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  • Monday 9 December 2013 | Royal Festival Hall

    Graduation Ceremony

  • Contents03 Message from the Principal

    04 HonoraryFellow:StephenPoliakoff

    05 Honorary Fellow: Jenny Sealey

    06 Honorary Fellow: Kevin Whately

    08 Order of Ceremony

    09 Awards

    16 Centrals History

    18 Life After Central

    18 Centrals Alumni

    19 Our Supporters

    20 Central Productions Spring 2014

    21 Governance, Patron, President, Fellows

  • PATRONHRH Princess Alexandra, The Hon Lady Ogilvy, KG, GCVO

    PRESIDENTMichael Grandage CBE


    PRINCIPALProfessor Gavin Henderson CBE


    Royal Festival Hall Southbank Centre, London SE1

    Monday 9 December 2013

    DEGREES TO BE CONFERRED BYProfessor Sir Adrian Smith FRS

    Vice-Chancellor University of London

  • 2 Graduation Ceremony 2013

  • Graduation Ceremony 2013 3

    Message from the Principal

    Welcome to this great annual gathering of the Central community, and congratulations to all of you receiving your awards today. We are also pleased to have so many family and friends here to support you, and join in celebrating the fineachievementwhichyourgraduationrepresents. We wish you well in what lies ahead, and hope that you will remain in touchespeciallyviatheAlumniOfficeand Newsletter. Some of you will be continuing with postgraduate study and research, but many will be thinking that this Ceremony marks a conclusion of your time at Central. This shouldnt be so; your relationship with the School will, I hope, be continuous. There should be other ways in which the resource of Central, as a major force in the UKs theatrical life, and its connections, can help you in the years to come.

    You are entering a profession that is still one of the UKs vibrant success stories. Much gloom may attach to the traditional focus of support such as local authorities and the Arts Council England. But this is just a small part of a very big industry. Certainly we need to nourish experiment and development of new ideas. There always have been battles, and always will bestrugglestofindthefundingforsuchendeavour; Centrals commitment to research is but one avenue in this process. Aside from this, the predictions that recession would bring the commercial theatre to its knees have proved false. ThefilmandTVindustryisbuoyant,andmore and more work is travelling abroad much of it led by Central graduates. It is we who make things happen.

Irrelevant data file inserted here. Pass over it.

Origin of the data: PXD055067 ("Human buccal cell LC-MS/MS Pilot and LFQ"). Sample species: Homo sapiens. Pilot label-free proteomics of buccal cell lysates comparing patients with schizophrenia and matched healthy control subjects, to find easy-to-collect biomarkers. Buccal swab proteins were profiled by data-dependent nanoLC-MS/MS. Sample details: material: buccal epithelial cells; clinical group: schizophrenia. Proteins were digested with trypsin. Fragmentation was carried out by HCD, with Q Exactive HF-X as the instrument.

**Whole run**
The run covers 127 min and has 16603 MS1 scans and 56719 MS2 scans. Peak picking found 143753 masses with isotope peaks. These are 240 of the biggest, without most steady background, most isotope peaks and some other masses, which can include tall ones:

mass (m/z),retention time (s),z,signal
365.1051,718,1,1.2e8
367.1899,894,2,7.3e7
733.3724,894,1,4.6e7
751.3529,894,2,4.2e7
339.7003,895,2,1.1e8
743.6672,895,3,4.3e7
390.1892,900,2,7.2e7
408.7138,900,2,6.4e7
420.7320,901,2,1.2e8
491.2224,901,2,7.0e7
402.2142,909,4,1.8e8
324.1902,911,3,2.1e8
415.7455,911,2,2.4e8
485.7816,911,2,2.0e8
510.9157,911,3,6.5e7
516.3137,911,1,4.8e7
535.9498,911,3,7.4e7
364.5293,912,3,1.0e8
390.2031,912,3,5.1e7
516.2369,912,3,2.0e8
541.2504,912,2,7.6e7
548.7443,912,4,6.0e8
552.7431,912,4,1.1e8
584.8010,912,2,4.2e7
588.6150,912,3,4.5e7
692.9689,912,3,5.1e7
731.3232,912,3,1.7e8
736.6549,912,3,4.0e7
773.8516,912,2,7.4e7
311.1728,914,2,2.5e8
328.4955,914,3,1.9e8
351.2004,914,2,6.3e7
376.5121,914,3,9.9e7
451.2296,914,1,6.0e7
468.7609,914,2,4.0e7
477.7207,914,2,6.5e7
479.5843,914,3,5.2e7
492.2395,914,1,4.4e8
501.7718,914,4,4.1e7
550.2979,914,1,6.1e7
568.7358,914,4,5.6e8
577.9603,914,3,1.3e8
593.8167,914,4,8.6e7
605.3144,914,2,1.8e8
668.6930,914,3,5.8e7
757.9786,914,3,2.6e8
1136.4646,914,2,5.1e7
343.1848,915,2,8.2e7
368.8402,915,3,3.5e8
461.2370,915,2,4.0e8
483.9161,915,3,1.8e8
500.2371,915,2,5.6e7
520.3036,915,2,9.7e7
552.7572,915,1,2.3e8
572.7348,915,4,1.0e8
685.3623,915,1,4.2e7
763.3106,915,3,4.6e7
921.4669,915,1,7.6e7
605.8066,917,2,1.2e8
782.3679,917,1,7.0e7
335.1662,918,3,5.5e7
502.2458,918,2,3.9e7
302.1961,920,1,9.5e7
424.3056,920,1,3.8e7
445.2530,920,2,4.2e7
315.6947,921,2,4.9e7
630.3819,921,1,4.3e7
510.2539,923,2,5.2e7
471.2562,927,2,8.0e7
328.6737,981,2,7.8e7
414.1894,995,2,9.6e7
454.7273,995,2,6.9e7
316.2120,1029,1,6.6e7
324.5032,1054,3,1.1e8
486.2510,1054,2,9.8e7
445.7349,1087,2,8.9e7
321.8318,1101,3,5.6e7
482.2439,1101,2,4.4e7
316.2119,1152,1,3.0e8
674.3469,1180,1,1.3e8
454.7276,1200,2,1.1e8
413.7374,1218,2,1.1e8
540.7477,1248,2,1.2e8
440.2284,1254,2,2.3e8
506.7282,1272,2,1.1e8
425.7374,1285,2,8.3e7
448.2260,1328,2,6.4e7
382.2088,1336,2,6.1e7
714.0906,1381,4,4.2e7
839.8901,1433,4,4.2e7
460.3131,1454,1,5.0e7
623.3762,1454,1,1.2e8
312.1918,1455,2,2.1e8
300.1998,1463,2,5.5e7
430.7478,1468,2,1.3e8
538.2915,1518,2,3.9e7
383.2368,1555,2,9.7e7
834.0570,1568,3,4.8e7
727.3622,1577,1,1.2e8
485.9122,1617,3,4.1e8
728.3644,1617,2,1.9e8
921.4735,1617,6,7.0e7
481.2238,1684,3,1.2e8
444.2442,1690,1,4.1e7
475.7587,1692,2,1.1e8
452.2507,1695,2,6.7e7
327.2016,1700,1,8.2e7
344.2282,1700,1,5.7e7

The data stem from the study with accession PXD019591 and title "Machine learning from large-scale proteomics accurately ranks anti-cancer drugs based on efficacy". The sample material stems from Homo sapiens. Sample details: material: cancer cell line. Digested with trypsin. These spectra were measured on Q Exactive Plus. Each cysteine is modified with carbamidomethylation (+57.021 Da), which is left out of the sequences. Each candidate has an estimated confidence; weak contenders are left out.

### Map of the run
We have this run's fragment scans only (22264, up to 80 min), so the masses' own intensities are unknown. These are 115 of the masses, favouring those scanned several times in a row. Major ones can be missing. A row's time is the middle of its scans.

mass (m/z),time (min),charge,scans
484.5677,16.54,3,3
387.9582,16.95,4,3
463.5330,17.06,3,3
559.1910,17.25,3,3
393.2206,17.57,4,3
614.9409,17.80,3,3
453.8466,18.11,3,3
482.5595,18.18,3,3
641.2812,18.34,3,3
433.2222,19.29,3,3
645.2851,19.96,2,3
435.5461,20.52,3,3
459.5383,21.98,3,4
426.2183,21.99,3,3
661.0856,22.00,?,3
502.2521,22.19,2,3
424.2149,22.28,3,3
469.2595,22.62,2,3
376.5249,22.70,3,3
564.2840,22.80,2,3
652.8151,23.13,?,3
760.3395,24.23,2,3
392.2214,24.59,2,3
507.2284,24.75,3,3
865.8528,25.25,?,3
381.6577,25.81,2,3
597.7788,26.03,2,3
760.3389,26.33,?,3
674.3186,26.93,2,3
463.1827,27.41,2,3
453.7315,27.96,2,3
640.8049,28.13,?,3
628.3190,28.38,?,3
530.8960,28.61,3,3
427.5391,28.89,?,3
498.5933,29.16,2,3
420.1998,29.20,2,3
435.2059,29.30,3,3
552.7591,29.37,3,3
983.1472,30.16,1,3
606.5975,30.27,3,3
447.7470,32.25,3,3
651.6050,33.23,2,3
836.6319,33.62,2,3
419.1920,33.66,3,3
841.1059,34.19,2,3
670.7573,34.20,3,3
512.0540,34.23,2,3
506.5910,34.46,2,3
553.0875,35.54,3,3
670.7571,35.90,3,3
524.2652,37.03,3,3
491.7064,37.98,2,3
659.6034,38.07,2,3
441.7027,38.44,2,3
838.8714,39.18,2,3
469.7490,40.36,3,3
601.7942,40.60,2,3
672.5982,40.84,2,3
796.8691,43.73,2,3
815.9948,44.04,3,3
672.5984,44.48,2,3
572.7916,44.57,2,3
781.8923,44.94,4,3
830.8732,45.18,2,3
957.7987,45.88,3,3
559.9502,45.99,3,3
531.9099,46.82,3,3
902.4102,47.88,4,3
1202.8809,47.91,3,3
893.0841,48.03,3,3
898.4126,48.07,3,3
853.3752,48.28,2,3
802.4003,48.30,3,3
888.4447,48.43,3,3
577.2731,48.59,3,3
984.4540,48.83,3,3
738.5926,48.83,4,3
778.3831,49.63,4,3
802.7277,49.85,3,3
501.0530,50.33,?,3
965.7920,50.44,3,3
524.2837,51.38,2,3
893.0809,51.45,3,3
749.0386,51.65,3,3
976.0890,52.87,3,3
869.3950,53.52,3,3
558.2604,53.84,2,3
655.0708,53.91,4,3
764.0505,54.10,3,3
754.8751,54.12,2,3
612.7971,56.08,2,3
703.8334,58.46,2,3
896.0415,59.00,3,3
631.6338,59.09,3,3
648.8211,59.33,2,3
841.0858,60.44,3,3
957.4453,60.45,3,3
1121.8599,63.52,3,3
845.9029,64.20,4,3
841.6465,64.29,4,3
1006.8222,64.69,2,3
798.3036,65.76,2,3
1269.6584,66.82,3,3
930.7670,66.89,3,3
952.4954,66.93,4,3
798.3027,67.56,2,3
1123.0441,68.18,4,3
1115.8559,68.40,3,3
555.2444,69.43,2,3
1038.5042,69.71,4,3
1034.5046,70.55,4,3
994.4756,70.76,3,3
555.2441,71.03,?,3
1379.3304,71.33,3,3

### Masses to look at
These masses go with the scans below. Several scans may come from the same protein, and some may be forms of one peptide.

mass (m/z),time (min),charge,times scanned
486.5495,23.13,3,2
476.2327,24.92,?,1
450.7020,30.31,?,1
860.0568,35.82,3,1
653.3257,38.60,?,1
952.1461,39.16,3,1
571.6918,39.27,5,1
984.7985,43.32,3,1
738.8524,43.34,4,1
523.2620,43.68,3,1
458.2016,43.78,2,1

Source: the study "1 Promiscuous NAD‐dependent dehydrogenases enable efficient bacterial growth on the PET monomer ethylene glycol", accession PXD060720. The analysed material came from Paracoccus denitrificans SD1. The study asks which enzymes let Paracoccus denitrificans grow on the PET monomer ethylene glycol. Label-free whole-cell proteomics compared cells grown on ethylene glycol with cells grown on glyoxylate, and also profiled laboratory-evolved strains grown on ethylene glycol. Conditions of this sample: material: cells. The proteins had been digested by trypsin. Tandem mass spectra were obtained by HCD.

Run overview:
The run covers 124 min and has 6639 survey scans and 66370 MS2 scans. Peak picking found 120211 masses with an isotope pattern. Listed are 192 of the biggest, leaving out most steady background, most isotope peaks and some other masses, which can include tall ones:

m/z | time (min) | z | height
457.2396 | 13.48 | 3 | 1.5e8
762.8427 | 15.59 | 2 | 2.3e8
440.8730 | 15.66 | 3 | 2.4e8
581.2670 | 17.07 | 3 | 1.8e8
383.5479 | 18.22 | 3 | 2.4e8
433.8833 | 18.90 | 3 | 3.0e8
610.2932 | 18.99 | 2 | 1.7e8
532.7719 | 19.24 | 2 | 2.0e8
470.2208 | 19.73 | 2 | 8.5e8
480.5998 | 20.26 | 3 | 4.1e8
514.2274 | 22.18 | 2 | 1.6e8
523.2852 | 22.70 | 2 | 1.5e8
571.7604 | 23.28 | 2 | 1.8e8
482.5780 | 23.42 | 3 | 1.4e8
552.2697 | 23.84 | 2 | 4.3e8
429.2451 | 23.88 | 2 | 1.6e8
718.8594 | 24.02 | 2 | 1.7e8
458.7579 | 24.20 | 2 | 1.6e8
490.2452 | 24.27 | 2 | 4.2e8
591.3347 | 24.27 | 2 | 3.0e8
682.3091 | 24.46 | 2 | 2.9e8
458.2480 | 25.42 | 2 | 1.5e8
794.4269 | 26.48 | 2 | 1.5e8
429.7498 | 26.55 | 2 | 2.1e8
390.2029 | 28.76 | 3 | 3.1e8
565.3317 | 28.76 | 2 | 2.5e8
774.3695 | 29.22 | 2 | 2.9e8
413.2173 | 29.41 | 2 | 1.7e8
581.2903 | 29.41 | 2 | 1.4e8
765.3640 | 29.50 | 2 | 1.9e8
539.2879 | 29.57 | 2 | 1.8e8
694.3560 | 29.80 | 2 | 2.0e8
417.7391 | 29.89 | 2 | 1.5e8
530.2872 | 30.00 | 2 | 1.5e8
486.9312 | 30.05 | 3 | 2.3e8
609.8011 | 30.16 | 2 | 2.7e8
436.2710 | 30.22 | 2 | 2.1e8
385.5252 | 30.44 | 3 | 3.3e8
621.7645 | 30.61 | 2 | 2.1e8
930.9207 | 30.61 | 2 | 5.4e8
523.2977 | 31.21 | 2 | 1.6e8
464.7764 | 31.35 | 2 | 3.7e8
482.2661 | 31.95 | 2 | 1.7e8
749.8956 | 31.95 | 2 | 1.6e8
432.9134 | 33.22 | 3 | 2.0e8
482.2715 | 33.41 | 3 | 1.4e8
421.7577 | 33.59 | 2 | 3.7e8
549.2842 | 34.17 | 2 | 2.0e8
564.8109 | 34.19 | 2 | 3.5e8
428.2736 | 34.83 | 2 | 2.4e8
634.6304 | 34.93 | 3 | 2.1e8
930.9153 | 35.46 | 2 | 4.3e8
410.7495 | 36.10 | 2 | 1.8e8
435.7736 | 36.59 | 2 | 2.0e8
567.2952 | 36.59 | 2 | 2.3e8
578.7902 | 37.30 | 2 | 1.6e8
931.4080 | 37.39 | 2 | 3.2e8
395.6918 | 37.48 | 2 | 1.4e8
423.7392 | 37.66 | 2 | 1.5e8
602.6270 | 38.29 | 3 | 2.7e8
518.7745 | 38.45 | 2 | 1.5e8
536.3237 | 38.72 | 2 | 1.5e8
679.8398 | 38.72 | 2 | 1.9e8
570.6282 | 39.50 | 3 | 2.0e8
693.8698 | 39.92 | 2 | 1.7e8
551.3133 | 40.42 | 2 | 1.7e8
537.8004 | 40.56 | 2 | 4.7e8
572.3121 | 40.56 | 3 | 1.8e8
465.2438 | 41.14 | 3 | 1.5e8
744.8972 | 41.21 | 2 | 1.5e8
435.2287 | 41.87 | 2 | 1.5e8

Today we also welcome three new Honorary Fellows; each can be said to have made things happen and continue to do so. Kevin Whately is an alumnus of Central and known in just about every household in the land as Lewis. Jenny Sealey is a pioneer and leader in creative opportunity for those with disability, who co-directed the Opening Ceremony of last years Paralympics to great acclaim. StephenPoliakoffisquitesimplyoneof our foremost playwrights; without playwrightsitwouldbeaverydifferentprofession!

    Over the next three years, a new building will emerge. Subject to feasibility and planning consent, Phase 5 will include replacement for Studios 1 and 2 on Buckland Crescent, and workshop, with additional studios (having particular regard to Film/TV and Broadcasting needs), a new Courtyard studio theatre and a range of several practice rooms andoffices.ThiswillkeepCentralattheforefront of our sector. Our application and recruitment statistics are excellent. That this is so has much to do with word of mouth from our alumni. So as you go forth do please spread the word of Royal Central, as you build what we all hope will be hugely stimulating and successful careers.

    Professor Gavin Henderson CBE Principal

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    Stephen Poliakoff

    Honorary Fellow


    He was appointed writer-in-residence at the National Theatre in 1976, aged 23. In the same year, he won the Evening Standards Most Promising Playwright Award for Hitting Town and City Sugar. He began writing single dramas for the BBC in the late 1970s, including the BAFTA-winning Caught On A Train.

    Stephen made his directorial debut with hisfeaturefilmHidden City in 1988. He remainedworkinginfilmandtheatrethroughout much of the nineties, writing and directing, amongst others, Close My Eyes and Century for the cinema; and for theatre, Sweet Panic and Talk Of The City.

    In 1999 he returned to television with award-winning drama serials Shooting The Past and Perfect Strangers, followed by severalcriticallyacclaimedone-offdramasfor the BBC. These include the Emmy Award-winning The Lost Prince and Gideons Daughter, which also won two Golden Globes and a Peabody Award in 2007.

    Stephensmostrecentfilmforthecinemawas Glorious 39 in 2009 and his most recent stage play was My City at the Almeida Theatre in 2011.